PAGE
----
This study of fitness’s impact on the risk of developing coronary artery disease is important because: 1) they actually measured fitness with standardized treadmill testing, rather than asking people about their physical activities, which is a garbage data collection method; and, 2) they followed people for more than 20 years. The net impact: fitness in young adulthood reduced the risk of both cardiovascular disease and all-cause mortality. In fact, for every minute fitness improved, risk fell by 15% and 12%, respectively. That’s a huge return on investment.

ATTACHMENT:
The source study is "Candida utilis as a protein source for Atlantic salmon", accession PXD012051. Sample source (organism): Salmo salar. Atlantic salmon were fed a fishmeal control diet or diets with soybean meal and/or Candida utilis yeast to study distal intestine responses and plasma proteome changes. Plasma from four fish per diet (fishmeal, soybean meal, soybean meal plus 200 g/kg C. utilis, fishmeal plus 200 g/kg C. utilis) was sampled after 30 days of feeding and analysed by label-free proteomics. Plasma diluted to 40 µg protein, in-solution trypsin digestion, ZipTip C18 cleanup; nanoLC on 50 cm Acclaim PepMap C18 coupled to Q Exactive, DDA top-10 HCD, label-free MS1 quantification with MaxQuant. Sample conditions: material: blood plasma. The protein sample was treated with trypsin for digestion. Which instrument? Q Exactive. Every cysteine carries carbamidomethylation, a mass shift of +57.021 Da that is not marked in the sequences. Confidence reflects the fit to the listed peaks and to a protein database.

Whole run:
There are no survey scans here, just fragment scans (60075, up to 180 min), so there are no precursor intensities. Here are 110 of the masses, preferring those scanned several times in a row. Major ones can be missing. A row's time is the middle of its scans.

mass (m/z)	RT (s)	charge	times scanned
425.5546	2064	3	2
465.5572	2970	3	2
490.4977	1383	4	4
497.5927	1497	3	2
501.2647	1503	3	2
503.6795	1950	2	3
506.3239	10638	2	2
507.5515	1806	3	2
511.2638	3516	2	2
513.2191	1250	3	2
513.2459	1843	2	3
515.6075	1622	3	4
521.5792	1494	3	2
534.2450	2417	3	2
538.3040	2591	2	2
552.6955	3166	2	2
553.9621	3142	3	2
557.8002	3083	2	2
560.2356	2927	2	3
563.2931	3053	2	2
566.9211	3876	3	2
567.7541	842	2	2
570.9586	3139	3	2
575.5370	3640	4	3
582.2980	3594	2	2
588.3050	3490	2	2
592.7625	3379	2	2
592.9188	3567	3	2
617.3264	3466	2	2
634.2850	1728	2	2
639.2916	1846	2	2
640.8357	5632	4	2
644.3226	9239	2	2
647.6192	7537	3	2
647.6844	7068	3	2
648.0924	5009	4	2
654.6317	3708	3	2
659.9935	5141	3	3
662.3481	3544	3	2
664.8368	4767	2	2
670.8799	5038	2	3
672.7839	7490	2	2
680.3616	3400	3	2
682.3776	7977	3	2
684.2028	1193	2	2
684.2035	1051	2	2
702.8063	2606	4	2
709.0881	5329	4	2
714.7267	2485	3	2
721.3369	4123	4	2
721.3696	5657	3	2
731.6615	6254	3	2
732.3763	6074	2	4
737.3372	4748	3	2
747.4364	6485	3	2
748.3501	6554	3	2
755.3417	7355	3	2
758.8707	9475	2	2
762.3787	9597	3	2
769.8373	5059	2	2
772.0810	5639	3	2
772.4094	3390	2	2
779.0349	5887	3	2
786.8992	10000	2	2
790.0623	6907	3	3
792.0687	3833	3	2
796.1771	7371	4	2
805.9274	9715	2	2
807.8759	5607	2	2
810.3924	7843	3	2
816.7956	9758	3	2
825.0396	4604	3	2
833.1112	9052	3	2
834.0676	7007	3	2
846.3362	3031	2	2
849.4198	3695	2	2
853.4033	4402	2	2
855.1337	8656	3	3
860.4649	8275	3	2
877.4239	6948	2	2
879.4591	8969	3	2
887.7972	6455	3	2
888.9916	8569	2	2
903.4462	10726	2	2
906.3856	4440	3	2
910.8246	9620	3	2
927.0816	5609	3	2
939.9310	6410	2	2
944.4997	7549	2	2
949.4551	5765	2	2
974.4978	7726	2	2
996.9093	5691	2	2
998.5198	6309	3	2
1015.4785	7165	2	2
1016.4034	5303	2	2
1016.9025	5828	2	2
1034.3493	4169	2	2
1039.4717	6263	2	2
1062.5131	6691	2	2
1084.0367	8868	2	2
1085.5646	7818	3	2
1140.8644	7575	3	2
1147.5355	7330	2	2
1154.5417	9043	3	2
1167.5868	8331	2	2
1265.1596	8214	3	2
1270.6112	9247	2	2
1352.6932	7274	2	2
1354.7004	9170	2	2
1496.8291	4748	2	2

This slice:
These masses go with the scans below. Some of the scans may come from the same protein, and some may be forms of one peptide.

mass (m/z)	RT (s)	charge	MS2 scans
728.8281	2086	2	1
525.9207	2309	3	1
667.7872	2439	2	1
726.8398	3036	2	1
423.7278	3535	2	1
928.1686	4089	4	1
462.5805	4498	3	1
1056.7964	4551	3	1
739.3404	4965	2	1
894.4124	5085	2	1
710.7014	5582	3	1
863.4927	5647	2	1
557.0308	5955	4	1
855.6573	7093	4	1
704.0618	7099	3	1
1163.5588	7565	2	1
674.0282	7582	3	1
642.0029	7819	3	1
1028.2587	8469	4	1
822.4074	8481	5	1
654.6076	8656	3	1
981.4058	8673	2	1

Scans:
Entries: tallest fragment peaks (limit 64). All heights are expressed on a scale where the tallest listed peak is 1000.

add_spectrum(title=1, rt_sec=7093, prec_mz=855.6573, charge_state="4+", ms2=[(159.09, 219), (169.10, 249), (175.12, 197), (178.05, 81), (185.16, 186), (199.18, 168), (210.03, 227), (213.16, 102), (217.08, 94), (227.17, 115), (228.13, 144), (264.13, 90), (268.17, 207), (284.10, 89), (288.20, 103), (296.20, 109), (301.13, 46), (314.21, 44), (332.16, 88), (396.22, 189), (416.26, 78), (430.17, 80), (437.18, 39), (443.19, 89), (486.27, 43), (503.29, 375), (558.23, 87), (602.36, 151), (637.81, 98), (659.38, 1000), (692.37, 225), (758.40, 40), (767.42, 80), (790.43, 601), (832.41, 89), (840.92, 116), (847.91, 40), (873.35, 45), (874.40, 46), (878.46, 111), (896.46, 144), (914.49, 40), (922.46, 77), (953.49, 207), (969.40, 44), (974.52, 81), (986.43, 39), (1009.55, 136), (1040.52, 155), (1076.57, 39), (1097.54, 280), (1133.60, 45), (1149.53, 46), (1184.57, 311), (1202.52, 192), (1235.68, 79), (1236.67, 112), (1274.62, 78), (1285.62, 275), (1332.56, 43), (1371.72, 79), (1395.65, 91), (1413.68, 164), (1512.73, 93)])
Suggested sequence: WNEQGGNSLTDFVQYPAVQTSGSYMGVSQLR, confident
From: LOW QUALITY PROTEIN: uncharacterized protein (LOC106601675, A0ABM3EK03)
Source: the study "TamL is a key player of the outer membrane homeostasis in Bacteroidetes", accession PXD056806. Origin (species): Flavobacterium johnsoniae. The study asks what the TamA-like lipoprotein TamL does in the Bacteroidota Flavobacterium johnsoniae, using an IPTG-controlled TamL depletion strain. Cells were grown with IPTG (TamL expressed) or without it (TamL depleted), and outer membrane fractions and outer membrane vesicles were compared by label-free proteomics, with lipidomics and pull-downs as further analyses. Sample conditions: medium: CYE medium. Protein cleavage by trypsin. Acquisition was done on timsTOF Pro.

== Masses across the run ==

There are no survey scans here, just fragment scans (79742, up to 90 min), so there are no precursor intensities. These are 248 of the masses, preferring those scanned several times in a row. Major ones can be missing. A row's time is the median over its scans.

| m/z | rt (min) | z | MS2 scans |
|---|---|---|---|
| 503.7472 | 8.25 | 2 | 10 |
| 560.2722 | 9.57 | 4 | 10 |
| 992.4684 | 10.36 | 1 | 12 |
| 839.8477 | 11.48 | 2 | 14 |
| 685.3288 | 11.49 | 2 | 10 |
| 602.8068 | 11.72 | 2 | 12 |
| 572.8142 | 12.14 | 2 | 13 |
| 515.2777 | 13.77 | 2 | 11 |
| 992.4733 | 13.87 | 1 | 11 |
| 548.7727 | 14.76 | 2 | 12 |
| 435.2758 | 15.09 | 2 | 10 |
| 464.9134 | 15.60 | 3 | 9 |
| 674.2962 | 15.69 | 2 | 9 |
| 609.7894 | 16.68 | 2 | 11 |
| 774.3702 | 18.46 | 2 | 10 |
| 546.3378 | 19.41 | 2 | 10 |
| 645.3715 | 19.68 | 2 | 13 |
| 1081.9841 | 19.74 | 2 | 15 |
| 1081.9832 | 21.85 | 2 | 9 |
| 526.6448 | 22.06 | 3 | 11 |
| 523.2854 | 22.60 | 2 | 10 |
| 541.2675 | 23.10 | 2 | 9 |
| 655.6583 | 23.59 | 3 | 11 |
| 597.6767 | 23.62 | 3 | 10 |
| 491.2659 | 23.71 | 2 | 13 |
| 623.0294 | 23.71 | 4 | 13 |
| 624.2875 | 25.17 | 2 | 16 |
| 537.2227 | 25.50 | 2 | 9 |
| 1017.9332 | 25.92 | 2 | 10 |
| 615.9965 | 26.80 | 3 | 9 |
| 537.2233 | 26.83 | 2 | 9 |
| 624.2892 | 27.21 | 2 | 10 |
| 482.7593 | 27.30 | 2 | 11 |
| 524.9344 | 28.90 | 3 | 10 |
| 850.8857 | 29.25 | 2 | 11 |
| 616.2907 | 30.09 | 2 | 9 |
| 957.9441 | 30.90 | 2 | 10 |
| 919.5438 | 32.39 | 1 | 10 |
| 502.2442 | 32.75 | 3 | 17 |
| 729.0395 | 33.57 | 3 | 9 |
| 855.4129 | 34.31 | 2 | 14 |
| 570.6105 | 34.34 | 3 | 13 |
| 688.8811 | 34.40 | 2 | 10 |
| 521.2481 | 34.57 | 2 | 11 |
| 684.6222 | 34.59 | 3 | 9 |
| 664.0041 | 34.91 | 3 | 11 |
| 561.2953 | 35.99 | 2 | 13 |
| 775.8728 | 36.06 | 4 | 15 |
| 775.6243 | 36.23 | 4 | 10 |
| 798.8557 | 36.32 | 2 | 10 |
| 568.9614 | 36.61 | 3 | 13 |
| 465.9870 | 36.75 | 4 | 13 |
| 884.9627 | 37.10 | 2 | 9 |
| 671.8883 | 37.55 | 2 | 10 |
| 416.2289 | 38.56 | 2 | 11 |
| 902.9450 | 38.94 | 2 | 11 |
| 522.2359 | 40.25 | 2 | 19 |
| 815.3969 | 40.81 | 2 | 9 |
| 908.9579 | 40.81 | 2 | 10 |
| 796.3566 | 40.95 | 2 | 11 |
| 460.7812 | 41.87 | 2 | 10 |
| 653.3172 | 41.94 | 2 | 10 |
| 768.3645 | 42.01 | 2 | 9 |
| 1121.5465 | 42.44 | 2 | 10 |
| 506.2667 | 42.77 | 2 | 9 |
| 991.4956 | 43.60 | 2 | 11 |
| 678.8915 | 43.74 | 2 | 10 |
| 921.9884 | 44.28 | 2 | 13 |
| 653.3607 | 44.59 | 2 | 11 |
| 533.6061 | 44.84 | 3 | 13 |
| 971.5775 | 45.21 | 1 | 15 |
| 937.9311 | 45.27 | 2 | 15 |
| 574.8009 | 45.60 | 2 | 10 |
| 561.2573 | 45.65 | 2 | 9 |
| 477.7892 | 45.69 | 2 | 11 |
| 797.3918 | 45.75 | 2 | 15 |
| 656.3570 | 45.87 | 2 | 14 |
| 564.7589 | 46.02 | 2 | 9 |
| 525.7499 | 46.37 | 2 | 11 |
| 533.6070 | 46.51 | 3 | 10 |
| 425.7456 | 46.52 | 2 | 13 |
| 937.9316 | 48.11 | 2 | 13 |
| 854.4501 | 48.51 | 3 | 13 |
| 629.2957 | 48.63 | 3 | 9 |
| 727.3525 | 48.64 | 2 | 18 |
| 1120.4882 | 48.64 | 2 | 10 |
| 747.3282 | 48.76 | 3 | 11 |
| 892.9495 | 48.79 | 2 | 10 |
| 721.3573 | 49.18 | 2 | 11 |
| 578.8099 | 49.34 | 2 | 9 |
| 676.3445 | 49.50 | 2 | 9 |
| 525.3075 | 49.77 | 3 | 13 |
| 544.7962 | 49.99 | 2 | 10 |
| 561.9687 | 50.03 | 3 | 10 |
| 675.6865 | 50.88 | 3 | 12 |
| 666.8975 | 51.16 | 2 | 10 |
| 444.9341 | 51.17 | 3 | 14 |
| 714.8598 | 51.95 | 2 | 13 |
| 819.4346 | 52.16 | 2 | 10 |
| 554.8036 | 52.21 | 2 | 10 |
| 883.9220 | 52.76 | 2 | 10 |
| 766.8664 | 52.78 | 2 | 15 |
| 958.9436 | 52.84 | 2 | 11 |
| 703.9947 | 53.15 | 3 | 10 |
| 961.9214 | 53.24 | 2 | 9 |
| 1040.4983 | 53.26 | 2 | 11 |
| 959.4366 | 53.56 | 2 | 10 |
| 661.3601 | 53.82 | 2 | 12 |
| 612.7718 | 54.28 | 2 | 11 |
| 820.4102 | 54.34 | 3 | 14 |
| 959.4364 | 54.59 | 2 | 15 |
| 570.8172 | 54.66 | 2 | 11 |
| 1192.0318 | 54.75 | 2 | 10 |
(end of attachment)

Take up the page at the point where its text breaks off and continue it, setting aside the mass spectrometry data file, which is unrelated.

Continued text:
Higher levels of fitness at baseline and improvement in fitness early in adulthood are favorably associated with lower risks for CVD and mortality. Fitness and changes in fitness are associated with myocardial hypertrophy and dysfunction but not CAC. Regular efforts to ascertain and improve CRF in young adulthood may play a critical role in promoting cardiovascular health and interrupting early CVD pathogenesis.